The opinion of the court was delivered by: Mihm, Chief Judge.
This matter comes before the Court on Defendant International
Union, United Automobile, Aerospace, and Agricultural Implement
Workers of America's ("UAW") Motion for Summary Judgment and
Plaintiffs' Cross-Motion for Summary Judgment. To the extent
set forth herein, the UAW's Motion for Summary Judgment is
GRANTED IN PART, DENIED IN PART, AND RESERVED IN PART and the
Plaintiffs' Cross-Motion for Summary Judgment is GRANTED IN
PART, DENIED IN PART, AND RESERVED IN PART.
Plaintiff Wayne M. Zimmerman is the plan administrator of
Caterpillar, Inc.'s ("CAT") group medical benefit plan (the
"CAT Plan"). Plaintiff Northern Trust Company is the trustee of
the assets of the CAT Plan. Defendant UAW is an international
union which represents certain CAT employees.
On June 21, 1994, the UAW declared a nationwide strike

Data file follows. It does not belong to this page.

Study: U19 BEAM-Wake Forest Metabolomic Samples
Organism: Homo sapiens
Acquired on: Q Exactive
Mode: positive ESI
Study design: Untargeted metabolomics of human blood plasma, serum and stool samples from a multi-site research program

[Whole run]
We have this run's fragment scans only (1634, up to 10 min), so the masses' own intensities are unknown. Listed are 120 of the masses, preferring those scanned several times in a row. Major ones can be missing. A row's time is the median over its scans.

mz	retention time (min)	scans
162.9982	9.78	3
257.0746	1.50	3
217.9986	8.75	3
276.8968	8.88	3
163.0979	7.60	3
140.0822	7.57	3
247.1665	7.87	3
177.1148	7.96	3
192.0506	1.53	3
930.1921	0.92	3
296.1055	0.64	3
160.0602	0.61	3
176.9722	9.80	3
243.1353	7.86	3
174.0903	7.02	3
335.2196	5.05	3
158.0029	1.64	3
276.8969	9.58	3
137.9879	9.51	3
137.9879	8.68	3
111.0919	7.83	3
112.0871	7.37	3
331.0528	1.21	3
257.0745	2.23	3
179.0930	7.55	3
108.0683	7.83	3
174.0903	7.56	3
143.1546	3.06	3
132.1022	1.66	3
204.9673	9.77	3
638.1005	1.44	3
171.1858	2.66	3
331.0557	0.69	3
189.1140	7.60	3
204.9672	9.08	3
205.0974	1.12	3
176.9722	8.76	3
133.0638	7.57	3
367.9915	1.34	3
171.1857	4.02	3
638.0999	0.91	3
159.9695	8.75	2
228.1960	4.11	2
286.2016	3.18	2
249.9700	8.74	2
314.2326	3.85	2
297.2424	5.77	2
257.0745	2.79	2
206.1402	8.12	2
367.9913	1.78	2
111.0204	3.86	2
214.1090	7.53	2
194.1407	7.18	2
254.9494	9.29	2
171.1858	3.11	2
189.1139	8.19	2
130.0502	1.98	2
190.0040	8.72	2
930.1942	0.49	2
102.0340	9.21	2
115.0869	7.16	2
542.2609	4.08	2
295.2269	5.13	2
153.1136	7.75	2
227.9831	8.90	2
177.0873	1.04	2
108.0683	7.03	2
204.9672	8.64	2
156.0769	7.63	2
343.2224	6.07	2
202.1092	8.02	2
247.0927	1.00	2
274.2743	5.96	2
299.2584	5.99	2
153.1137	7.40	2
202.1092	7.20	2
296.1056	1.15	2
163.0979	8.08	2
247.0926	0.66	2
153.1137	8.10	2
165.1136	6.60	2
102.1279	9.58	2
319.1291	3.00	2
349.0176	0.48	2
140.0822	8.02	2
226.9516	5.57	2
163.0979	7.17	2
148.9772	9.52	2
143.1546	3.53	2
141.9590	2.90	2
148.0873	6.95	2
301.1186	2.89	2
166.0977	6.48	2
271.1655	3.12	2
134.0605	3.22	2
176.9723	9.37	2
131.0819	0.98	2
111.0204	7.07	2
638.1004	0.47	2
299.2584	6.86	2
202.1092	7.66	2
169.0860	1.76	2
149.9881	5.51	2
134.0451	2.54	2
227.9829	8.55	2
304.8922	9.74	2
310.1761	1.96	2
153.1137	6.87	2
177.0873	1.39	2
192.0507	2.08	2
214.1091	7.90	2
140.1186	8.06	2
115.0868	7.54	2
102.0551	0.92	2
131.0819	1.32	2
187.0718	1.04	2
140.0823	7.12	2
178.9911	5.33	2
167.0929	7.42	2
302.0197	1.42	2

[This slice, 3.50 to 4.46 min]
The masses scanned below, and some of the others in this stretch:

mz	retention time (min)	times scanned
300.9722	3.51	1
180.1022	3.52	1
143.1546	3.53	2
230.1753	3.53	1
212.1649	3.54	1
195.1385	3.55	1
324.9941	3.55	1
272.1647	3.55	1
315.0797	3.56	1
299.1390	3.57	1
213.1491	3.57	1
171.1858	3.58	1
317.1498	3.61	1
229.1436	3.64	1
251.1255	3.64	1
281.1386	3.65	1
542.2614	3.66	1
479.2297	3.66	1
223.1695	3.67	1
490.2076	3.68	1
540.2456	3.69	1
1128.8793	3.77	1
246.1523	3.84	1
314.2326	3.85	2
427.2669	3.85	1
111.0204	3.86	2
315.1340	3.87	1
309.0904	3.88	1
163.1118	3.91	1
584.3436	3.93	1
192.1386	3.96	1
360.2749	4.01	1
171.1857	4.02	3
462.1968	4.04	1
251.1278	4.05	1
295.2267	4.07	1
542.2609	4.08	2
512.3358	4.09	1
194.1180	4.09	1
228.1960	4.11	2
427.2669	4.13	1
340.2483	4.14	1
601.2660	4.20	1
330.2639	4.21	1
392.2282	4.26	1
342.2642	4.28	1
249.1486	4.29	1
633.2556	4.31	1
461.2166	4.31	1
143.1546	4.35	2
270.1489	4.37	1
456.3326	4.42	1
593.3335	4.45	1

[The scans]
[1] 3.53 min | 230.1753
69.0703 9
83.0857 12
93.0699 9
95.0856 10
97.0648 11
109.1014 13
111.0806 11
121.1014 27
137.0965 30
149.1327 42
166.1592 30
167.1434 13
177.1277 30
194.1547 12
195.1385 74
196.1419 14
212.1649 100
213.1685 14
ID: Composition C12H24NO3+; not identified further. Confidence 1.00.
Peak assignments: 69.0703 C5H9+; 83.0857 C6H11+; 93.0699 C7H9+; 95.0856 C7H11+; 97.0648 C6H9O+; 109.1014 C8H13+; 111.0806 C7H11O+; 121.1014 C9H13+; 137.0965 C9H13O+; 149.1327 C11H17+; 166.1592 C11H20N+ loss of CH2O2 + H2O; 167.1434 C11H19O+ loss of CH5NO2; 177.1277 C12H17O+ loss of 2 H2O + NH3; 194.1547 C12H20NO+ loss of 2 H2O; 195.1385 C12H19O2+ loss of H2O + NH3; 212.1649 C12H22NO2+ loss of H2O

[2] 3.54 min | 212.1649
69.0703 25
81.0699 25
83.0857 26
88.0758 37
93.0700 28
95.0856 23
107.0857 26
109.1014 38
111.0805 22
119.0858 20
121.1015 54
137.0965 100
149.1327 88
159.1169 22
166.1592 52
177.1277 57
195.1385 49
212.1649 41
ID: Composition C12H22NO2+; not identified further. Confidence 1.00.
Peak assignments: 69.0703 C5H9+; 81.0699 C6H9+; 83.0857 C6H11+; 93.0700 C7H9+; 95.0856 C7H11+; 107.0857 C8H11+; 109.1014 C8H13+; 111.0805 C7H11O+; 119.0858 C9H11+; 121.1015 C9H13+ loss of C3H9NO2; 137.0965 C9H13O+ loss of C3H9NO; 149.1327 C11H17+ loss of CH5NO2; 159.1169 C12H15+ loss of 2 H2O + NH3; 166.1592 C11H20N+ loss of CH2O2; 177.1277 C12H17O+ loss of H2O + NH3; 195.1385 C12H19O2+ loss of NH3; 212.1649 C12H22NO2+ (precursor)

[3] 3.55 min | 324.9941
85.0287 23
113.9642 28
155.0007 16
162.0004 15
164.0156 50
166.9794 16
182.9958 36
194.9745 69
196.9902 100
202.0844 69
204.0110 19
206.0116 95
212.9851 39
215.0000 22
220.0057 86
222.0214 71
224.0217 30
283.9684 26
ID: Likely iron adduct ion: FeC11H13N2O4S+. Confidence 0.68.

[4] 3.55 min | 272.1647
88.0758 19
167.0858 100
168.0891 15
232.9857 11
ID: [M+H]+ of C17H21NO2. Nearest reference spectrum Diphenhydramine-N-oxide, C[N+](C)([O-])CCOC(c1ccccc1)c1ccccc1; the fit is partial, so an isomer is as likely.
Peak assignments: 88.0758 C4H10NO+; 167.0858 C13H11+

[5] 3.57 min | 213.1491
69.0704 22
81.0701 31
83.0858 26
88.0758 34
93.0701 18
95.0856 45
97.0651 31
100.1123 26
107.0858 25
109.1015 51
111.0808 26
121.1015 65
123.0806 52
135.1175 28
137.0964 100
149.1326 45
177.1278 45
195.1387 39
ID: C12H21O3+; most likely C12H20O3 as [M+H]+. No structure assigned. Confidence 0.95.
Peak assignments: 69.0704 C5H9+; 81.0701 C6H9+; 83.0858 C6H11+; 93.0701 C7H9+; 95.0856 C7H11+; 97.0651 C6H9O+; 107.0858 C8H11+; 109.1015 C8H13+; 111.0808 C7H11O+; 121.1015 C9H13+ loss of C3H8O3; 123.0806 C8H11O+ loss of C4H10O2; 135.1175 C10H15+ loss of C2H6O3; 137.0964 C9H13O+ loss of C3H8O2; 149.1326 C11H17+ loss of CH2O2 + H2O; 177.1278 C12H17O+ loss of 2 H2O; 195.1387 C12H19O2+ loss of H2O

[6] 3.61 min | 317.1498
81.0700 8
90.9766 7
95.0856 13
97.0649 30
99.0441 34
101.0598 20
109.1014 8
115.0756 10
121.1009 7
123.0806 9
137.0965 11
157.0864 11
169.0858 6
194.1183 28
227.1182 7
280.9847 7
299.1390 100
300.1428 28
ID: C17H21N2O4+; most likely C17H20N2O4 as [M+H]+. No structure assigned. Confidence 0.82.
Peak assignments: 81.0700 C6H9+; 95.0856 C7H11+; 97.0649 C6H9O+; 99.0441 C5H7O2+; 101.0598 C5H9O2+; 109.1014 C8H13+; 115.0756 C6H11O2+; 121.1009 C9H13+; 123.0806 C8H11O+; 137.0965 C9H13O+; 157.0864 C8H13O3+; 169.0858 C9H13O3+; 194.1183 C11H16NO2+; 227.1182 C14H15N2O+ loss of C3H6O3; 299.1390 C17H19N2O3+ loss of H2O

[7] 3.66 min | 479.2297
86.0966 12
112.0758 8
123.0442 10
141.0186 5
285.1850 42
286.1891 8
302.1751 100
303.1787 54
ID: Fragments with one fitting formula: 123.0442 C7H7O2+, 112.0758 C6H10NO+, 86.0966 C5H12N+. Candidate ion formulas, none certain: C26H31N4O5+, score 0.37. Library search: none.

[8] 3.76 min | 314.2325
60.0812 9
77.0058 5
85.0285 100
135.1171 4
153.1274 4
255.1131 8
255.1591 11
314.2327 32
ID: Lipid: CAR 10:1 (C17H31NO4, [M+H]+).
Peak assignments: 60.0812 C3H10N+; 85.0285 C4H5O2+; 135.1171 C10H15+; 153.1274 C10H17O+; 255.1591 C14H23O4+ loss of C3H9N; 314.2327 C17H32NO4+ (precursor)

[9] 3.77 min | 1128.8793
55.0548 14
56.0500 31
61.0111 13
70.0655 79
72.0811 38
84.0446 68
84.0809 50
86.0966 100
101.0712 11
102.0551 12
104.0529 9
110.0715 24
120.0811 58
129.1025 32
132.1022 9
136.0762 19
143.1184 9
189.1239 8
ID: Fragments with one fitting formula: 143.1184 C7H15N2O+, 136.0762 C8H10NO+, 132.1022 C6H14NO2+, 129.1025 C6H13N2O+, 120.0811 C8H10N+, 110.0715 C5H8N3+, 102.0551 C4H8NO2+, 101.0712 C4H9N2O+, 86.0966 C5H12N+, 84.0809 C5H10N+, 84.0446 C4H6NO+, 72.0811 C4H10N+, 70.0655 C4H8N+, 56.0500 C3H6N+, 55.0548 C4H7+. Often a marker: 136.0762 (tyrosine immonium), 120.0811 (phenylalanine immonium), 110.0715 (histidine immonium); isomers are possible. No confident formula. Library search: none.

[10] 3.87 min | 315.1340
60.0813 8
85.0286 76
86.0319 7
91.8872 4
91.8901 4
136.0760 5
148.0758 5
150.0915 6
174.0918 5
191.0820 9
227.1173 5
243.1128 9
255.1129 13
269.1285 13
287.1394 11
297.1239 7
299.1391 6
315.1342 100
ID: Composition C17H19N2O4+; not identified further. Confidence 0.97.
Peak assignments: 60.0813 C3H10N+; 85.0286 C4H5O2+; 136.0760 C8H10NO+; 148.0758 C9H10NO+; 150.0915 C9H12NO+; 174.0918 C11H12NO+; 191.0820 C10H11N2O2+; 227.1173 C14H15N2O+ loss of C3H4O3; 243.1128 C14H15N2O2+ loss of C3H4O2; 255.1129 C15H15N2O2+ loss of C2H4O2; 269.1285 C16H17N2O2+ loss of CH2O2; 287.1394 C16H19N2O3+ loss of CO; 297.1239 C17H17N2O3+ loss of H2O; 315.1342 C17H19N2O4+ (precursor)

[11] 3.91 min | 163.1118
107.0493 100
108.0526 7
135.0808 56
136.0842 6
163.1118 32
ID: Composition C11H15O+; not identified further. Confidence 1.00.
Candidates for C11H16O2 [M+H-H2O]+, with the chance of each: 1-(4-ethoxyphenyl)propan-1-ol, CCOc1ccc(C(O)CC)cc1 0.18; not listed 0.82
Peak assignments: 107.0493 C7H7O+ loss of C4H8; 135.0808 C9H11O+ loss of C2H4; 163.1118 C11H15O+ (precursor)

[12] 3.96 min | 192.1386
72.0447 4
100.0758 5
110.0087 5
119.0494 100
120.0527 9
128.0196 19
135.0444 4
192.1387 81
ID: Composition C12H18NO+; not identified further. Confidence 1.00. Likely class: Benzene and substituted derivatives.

against CAT. The parties agree that a strike is a "qualifying
event" within the meaning of the Employee Retirement Income
Security Act ("ERISA") of 1974. 29 U.S.C. § 1163(2).
Accordingly, striking CAT employees and their dependents who
were covered under the CAT Plan on the day before the strike
were eligible to elect continuation coverage under the CAT Plan
pursuant to the provisions of the Consolidated Omnibus Budget
Reconciliation Act ("COBRA") of 1985. 29 U.S.C. § 1161-69.
COBRA allows employees who suffer qualifying events to continue
their coverage under an employer's group health plan for
certain time periods defined in 29 U.S.C. § 1162(2).
Individuals electing COBRA continuation coverage must pay a
premium to their employers. When an employee who elected
continuation coverage becomes covered under another group
health plan not containing any pre-existing exclusions, the
employer may terminate the continuation coverage.
29 U.S.C. § 1162(2)(D)(i).
During the 1991-92 CAT strike, the UAW paid CAT directly for
the cost of maintaining strikers under the CAT Plan. At the
commencement of the current strike, the UAW decided to provide